Thursday, February 11, 2010

No Answers

I am a mother of a daughter. I realize, with the passing of each day, that this is one HARD job. She's just six. She delights in one moment and fumes in the next. She seems annoyed a lot, about a lot of things. She sighs. She slumps. She cries about happenings I would describe as small and insignificant. When I inquire about her feelings, asking why she feels the way she does, she gives age-appropriate answers but not emotionally insightful ones, i.e., I don't think she's acquired the vocabulary to give her own articulate, state-of-the-emotional-union.

Do I push too hard? Do I not motivate enough? Am I too harsh? Am I squelching her spirit? I have many questions. But for now, the biggest help comes from this admission: I don't know. I don't have the right answer, the right words, the right strategy.

My words, which used to calm like a salve, now seem to incite like a red flag to a bull. My patience, of which very little remains, seems to offer no reprieve. Maybe, if I could remember what it what felt like to be six, and in first grade, I could reflect and find some answers. Even if I could rely on my memory, I doubt it would offer much insight because Abby and I, we're different. Same last name, same gene pool, same face. However, she's on her own unique journey and I'm on mine. We're lucky enough to meet here, now, to travel together.

Tonight, her pouty, whiney mood escalated to a grand crescendo. After I read her a great new book (another attempt to guide her on her journey), we snuggled, as we always do. She started fake crying (again) and whimpering (again) about how uncomfortable she was. (This came after two hours of the same sighing, whining and groaning.) I grabbed her shoulders and said, very sternly,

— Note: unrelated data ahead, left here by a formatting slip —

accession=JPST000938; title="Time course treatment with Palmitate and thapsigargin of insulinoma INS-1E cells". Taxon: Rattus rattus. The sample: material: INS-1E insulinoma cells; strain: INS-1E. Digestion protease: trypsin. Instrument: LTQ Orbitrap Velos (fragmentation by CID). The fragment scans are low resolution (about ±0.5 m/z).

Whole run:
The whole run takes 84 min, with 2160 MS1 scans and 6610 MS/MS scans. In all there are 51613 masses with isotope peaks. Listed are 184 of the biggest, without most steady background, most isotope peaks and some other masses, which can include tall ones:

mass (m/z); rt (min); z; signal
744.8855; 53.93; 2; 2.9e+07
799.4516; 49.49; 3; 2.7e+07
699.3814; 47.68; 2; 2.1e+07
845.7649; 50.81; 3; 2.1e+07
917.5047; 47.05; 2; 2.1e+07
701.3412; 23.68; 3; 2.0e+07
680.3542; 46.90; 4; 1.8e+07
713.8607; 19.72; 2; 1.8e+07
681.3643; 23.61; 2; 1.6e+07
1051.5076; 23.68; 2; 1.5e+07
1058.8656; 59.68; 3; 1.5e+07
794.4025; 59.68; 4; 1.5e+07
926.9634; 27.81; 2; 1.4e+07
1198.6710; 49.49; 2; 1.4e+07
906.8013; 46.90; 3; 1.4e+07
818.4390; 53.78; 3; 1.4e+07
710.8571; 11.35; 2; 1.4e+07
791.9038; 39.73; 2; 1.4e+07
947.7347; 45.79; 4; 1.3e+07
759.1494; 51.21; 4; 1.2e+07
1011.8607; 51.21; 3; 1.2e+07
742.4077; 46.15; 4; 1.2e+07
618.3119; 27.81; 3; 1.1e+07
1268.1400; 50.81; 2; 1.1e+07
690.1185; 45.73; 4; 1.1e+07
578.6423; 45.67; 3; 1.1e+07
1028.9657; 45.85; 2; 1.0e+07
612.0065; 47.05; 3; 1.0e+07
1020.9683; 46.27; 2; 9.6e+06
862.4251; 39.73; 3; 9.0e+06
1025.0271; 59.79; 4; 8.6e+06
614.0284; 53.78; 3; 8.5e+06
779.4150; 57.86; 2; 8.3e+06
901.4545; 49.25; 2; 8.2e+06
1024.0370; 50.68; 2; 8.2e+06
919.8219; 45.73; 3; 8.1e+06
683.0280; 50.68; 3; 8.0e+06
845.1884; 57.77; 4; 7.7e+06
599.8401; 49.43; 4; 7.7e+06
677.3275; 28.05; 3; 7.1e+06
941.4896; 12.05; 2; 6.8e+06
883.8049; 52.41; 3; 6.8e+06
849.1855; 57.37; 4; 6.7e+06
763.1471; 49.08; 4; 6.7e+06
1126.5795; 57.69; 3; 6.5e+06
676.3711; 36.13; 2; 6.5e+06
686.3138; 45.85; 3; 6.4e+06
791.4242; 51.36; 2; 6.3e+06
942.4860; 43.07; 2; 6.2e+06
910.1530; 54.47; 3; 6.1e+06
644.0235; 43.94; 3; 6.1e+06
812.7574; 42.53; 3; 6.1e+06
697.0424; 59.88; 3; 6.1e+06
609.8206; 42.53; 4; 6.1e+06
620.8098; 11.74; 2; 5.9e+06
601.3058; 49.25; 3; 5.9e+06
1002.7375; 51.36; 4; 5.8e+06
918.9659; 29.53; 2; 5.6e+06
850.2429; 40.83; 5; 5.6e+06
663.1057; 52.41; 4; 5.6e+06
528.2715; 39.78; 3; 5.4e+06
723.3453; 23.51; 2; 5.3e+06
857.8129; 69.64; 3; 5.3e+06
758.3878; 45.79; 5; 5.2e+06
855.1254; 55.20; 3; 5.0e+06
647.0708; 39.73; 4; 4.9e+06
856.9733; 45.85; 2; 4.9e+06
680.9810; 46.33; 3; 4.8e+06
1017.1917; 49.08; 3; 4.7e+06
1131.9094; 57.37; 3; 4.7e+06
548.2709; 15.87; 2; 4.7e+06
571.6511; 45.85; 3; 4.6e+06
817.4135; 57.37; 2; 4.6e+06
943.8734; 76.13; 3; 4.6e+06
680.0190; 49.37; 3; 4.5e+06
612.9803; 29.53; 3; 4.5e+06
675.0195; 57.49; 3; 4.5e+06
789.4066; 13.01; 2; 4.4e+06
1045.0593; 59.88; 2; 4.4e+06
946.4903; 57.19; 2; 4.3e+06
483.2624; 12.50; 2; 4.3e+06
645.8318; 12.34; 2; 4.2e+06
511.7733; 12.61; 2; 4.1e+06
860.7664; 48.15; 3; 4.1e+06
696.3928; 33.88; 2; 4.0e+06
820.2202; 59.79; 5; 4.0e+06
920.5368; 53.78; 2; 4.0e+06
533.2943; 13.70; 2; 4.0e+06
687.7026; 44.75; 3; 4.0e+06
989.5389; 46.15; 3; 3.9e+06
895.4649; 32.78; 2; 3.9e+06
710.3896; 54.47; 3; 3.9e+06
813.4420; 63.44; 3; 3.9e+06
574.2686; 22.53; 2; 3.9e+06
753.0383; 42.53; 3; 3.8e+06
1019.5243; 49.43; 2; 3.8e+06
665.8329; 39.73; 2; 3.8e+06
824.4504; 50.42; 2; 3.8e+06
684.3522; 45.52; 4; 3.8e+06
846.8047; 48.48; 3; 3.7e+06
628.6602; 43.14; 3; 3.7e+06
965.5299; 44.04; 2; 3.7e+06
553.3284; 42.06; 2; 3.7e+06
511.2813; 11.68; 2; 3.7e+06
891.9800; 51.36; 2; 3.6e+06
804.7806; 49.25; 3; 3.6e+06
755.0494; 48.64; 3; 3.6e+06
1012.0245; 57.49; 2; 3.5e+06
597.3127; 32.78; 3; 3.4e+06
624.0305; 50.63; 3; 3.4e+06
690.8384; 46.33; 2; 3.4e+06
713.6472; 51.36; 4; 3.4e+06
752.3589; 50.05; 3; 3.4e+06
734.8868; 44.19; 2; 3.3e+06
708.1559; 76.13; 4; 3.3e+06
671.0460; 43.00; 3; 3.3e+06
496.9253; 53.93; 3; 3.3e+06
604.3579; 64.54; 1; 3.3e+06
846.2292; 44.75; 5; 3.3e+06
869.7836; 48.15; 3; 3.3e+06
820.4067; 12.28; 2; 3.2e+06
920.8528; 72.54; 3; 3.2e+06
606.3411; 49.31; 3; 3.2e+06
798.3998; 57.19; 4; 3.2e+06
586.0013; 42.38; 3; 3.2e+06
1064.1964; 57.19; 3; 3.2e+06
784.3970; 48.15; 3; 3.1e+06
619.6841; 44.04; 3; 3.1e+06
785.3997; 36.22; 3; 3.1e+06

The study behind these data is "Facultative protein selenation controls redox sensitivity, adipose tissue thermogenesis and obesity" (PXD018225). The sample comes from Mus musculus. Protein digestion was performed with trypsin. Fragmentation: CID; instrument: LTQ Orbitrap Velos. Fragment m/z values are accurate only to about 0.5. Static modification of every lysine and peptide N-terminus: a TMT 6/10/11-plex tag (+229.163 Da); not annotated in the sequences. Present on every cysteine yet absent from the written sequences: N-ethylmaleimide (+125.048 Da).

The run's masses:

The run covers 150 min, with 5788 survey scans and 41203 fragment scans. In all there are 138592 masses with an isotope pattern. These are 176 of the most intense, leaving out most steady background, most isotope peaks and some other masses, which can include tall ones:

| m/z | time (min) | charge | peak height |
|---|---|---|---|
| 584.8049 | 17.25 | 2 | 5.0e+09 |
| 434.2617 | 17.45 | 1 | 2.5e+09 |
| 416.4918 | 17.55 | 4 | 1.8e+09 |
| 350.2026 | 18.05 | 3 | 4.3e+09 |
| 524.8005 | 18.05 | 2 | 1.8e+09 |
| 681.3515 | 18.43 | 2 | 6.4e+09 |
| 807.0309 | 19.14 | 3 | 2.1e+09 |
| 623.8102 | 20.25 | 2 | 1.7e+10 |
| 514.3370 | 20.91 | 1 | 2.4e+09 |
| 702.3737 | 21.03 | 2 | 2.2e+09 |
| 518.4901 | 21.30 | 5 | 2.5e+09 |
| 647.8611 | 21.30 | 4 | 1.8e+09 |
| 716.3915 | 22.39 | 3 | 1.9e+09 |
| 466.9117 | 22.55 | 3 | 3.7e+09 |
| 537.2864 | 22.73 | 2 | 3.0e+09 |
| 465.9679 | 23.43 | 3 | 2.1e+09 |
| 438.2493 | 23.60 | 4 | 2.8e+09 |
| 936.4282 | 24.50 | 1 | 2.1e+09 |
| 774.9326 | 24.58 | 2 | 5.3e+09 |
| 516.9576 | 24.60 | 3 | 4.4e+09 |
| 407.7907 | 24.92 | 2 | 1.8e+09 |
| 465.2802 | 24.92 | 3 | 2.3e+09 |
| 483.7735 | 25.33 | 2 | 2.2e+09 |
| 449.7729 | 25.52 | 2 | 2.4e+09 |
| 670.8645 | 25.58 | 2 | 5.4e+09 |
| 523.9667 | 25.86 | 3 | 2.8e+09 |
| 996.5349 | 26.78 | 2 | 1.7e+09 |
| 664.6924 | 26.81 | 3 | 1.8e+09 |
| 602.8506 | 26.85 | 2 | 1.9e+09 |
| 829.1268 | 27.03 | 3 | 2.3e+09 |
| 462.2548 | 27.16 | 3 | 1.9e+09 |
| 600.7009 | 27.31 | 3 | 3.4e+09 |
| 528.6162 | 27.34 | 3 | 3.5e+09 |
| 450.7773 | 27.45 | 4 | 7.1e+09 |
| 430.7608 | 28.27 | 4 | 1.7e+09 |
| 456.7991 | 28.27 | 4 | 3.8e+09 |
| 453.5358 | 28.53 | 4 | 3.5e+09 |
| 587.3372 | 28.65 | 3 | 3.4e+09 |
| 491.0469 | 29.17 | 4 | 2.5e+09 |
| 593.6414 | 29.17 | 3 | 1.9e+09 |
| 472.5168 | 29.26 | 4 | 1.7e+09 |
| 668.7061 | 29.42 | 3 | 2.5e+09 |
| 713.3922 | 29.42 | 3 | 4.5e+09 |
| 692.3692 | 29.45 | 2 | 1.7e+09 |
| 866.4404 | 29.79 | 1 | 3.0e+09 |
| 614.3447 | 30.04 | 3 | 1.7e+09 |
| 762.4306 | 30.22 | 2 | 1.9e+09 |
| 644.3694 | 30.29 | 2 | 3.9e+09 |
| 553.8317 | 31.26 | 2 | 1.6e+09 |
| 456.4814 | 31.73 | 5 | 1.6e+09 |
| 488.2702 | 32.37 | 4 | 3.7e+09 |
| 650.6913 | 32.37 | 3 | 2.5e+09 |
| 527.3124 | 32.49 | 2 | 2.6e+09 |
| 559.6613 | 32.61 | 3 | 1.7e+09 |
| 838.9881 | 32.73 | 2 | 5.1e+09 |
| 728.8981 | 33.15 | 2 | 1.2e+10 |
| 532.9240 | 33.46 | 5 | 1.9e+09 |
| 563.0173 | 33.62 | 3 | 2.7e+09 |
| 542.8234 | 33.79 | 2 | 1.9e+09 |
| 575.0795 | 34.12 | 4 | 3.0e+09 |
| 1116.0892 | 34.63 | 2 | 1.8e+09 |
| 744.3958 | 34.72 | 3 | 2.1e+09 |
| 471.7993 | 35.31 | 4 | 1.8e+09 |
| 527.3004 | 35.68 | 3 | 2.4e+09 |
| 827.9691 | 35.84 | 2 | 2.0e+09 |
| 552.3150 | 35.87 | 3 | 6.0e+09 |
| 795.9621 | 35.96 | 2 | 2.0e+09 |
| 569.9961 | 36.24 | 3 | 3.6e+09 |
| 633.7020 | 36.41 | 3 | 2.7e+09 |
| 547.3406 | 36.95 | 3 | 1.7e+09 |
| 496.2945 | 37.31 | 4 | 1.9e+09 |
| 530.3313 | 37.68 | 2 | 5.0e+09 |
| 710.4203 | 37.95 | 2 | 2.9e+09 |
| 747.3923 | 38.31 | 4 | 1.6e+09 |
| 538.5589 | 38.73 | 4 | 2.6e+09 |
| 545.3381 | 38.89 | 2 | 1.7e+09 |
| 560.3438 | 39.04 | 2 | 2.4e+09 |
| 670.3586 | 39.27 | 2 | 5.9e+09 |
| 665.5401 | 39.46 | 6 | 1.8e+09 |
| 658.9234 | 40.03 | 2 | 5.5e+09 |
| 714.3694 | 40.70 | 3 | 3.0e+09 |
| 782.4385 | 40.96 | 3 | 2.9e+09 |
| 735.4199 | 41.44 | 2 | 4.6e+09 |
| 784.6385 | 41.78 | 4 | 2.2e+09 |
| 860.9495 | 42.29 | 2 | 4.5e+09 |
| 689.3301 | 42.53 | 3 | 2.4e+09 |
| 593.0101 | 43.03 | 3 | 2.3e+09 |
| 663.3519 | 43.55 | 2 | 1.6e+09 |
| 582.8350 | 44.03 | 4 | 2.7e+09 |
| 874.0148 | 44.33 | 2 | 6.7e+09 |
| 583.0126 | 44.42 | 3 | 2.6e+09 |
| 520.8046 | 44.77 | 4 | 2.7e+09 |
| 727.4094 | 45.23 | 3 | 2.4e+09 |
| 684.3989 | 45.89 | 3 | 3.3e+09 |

"If you are uncomfortable, then get yourself comfy. NOW. These things are NOT worth crying about. A broken arm, worth a cry. No clothes, no house, no money to go to the doctor or eat, all worth a tear. But not this. STOP!"

I tried to shake her out of it. I wanted to slap her out of it--but fortunately, patience paid a visit again and I did not. Instead, I pulled her body on top of mine. Her ear lay suctioned on my chest. If she chose to listen, she would've heard my heart beat. Hopefully she deciphered its Morse code message:

"I love you."
"I am here."
"I support you."
"You are intelligent, special and gifted."

I took her back to our beginnings. Tranquil. Warm. Heat beat. Peaceful. Her breaths lengthened, her body heavy. She slept. I stayed still, soaking up the moment.

I still have no answers. But tonight, Abby and I broke through to a peaceful end. Goodnight, Abby. I love you.